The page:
Ruhlman




About

Welcome to the 25th anniversary of the Ruhlman Conference! The conference is made possible by the generosity of Barbara Peterson Ruhlman ’54. This year's conference honors Barbara's outstanding leadership and her legacy at Wellesley. In 1997, Lee Cuba, Professor of Sociology and former Dean of the College, worked with Barbara Ruhlman to develop the plan for the Ruhlman Conference.

The conference is intended to foster collaboration among students and faculty across the disciplines and to enhance the intellectual life of the College. The event will provide an opportunity for students, faculty, staff, and friends to come together in celebration of student achievement.

The Ruhlman Conference celebrates intellectual life by sponsoring a communal, public event where students will have an opportunity to present their work to a wide audience. By providing an opportunity for public presentation of what is often a private, isolated activity; the conference will demonstrate that research can be part of the ongoing conversation in a community of scholars.

Schedule

8:45-9:15 a.m. Breakfast, Science Center Faroll Focus Area
9:15-10:25 a.m. Session 1
10:25-10:45 a.m. Break, Science Center Faroll Focus Area
10:45-11:55 a.m. Session 2
12:00-1:30 p.m. Lunch, Alumnae Hall Ballroom/Lawn
1:00-3:00 p.m. Poster Session, Science Center Focus Area (presenters to set up by 10:00 a.m.)
1:30-2:40 p.m. Session 3
2:40-3:00 p.m. Break, Science Center Faroll Focus Area
3:00-4:10 p.m. Session 4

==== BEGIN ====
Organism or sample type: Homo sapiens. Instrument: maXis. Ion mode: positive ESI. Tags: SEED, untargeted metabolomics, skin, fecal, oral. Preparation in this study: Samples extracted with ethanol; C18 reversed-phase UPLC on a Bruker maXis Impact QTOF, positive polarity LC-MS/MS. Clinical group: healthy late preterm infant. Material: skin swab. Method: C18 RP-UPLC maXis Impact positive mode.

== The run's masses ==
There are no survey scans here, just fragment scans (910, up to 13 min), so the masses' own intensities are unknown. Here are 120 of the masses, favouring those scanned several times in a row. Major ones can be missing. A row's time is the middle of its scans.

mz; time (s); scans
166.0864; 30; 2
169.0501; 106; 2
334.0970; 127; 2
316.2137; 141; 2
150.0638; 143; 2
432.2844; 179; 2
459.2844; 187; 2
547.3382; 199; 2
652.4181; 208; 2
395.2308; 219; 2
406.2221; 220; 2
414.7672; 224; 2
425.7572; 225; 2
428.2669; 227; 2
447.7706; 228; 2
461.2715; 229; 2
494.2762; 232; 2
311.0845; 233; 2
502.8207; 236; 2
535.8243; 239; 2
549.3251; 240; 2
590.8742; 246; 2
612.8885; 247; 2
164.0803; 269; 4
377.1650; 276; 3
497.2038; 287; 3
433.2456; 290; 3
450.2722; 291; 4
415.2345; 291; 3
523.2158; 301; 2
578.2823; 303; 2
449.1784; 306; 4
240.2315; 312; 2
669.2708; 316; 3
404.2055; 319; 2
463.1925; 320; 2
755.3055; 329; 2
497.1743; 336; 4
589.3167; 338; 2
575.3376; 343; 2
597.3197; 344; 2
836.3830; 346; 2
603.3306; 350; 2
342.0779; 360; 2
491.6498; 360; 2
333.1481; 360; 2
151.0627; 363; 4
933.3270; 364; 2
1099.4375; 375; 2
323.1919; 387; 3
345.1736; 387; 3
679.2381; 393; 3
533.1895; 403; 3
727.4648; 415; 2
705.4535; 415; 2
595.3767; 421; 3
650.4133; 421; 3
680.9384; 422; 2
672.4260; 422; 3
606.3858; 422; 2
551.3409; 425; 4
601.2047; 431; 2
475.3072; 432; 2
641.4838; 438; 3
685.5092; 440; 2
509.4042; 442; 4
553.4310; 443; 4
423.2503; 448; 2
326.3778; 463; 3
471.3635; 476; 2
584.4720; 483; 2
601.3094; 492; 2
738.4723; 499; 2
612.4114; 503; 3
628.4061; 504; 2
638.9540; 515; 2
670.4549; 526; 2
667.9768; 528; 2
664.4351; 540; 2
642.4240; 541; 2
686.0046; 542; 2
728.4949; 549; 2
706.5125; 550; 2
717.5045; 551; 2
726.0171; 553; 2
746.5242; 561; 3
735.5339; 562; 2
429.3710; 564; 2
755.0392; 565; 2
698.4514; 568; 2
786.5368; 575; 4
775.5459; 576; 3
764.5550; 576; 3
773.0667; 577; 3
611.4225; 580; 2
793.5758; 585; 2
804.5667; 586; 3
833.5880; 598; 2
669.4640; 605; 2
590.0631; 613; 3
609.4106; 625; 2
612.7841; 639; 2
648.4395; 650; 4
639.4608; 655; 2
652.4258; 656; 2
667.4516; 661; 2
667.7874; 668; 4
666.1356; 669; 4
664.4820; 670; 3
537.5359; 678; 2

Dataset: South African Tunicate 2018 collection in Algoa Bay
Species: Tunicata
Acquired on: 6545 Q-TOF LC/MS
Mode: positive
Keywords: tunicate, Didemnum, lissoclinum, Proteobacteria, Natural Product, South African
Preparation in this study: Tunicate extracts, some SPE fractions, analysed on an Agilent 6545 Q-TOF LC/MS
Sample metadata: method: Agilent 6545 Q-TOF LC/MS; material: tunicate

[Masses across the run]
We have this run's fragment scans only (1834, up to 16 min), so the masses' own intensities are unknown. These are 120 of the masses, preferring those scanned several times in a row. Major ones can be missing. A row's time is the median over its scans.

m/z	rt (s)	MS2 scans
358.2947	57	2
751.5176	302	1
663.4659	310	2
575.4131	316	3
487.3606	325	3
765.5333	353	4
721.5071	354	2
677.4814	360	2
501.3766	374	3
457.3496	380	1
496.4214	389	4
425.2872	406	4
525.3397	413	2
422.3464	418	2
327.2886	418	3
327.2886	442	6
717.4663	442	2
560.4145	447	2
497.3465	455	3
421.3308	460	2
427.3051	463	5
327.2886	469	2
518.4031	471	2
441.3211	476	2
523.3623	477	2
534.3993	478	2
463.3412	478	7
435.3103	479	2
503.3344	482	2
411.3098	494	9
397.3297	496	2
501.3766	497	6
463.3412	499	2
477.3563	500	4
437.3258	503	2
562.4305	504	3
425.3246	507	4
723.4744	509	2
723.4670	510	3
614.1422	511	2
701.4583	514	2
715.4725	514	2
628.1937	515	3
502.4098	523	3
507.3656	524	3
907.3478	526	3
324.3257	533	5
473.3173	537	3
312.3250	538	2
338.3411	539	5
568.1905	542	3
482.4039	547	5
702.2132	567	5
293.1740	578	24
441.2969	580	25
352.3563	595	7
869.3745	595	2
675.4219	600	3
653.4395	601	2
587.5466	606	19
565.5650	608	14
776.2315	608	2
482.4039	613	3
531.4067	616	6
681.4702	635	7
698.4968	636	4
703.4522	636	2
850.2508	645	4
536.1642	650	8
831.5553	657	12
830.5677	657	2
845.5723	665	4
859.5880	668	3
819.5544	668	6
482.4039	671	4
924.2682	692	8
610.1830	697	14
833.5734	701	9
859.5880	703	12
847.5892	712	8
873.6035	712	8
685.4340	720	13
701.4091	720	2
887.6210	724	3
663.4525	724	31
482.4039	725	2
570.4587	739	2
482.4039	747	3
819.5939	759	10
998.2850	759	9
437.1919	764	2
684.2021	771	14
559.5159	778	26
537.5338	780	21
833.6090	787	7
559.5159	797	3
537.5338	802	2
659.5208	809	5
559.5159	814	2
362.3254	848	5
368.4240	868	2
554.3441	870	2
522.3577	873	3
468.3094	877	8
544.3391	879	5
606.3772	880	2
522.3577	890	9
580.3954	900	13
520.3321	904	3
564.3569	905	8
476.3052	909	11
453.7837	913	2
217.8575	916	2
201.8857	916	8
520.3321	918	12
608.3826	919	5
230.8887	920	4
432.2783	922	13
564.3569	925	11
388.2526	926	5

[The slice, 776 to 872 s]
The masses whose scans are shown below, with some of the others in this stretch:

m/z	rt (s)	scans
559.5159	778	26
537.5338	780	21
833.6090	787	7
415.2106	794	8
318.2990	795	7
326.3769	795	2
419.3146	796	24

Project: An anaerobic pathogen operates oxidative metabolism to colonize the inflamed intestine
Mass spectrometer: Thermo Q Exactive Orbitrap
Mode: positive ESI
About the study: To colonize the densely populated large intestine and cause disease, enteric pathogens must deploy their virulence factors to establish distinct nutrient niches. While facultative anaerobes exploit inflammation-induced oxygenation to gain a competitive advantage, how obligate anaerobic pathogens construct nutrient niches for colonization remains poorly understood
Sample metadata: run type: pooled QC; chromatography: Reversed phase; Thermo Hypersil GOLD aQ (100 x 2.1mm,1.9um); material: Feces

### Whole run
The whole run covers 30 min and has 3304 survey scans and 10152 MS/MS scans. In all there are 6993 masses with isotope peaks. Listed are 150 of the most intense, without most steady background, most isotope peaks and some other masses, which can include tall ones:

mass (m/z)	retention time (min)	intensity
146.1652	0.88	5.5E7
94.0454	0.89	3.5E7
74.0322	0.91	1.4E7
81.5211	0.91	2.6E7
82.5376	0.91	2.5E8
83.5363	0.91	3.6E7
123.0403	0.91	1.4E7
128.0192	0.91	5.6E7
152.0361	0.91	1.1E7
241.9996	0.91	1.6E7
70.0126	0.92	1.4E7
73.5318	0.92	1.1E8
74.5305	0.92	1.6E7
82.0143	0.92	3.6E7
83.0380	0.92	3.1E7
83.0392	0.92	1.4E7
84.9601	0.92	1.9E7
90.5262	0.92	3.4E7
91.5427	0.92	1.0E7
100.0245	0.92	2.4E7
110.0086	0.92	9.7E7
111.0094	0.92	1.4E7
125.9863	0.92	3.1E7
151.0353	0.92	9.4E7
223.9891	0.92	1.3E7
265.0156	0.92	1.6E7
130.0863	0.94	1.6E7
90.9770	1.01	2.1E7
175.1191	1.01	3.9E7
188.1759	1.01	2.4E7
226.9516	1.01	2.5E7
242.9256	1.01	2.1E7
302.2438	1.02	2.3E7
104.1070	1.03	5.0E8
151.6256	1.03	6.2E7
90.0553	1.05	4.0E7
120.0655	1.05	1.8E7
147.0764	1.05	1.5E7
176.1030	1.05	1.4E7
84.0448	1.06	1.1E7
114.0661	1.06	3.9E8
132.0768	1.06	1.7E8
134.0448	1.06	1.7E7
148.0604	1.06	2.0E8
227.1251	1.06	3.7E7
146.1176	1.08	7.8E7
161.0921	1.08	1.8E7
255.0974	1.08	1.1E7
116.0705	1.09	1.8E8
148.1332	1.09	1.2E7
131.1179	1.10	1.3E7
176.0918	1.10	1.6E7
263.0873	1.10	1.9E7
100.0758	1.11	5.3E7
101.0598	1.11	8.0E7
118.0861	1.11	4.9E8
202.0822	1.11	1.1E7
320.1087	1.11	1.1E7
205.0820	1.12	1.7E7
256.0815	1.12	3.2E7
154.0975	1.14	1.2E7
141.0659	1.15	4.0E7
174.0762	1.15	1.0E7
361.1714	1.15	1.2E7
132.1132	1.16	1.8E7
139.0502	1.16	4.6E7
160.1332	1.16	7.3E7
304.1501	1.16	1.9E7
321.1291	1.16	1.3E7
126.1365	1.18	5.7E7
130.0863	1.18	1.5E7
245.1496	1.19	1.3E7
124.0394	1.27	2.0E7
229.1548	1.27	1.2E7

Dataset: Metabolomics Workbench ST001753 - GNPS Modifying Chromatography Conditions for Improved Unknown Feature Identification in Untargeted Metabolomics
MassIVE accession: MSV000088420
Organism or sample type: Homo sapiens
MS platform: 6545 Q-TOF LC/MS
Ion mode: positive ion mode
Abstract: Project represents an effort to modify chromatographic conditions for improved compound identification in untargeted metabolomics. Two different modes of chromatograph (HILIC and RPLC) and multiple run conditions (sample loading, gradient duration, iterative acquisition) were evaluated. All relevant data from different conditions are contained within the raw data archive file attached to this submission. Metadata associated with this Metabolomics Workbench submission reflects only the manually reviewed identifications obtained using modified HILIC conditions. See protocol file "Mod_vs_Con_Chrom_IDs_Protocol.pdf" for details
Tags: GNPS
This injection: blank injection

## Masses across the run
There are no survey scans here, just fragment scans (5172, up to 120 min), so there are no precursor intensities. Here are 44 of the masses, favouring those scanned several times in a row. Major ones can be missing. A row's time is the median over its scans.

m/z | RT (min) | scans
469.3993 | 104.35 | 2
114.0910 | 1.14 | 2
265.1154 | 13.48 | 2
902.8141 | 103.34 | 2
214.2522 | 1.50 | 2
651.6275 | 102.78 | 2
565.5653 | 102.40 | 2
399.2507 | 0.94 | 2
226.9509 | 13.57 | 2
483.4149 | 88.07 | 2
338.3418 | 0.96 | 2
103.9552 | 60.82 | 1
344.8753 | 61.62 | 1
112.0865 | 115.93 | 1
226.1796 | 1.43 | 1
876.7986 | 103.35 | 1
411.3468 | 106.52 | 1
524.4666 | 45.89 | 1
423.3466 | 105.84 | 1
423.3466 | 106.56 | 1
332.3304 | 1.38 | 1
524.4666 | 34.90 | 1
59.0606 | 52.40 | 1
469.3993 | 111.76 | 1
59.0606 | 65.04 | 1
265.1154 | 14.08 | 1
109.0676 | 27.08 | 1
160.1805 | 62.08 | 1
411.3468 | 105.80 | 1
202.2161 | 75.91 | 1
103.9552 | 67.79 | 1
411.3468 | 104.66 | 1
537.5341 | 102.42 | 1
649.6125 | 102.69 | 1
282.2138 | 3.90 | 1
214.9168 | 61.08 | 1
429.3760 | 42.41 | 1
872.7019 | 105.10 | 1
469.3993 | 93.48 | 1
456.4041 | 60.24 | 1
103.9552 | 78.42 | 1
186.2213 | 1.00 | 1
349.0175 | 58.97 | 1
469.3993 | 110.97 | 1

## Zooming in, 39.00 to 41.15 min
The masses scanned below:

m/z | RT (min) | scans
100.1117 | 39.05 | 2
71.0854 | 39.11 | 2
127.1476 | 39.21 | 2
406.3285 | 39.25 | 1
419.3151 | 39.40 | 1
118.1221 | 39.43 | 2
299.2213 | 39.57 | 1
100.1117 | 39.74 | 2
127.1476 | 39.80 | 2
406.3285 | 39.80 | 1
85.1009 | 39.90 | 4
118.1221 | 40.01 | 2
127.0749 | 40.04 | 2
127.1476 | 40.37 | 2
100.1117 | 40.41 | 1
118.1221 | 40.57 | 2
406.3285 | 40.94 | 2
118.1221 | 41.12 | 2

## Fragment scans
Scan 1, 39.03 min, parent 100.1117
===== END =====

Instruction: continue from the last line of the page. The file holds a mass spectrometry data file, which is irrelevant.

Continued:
4:15-6:00 p.m. Ruhlman Reception Alumnae Hall Lawn/Tishman

Note: Students may invite guests to their Ruhlman or to their end of year recitals.  All guests must be registered with uploaded vaccination documents

program  schedule at a glance poster session livestream

 

Reflections

Barbara Peterson Ruhlman ’54
more about Barbara Peterson Ruhlman ’54

Apply

The Ruhlman Presentation Application will open to students on January 21st, you will find the application link on your Workday Home Page. Submission deadline is Tuesday, February 22, 2022 at MIDNIGHT

Note: Please open the application and read all directions prior to click on the APPLY button.

WORKDAY

Jacqueline Fowler '49 Public Speaking Contest Videos submission deadline is Sunday, February 27, 2022 at MIDNIGHT

VIDEO SUBMISSION FORM

Ruhlman Poster Session Application submission deadline is Monday, April 4, 2022 at MIDNIGHT

POSTER SUBMISSION FORM

Eligibility

All students may apply to present at the Ruhlman Conference. Attentive to the diversity of student interest and accomplishment, the Ruhlman Conference will include a variety of formats for the presentation of student work: papers, panels, posters, exhibitions, musical and theatrical performances, and readings of original work.

Ruhlman Advisors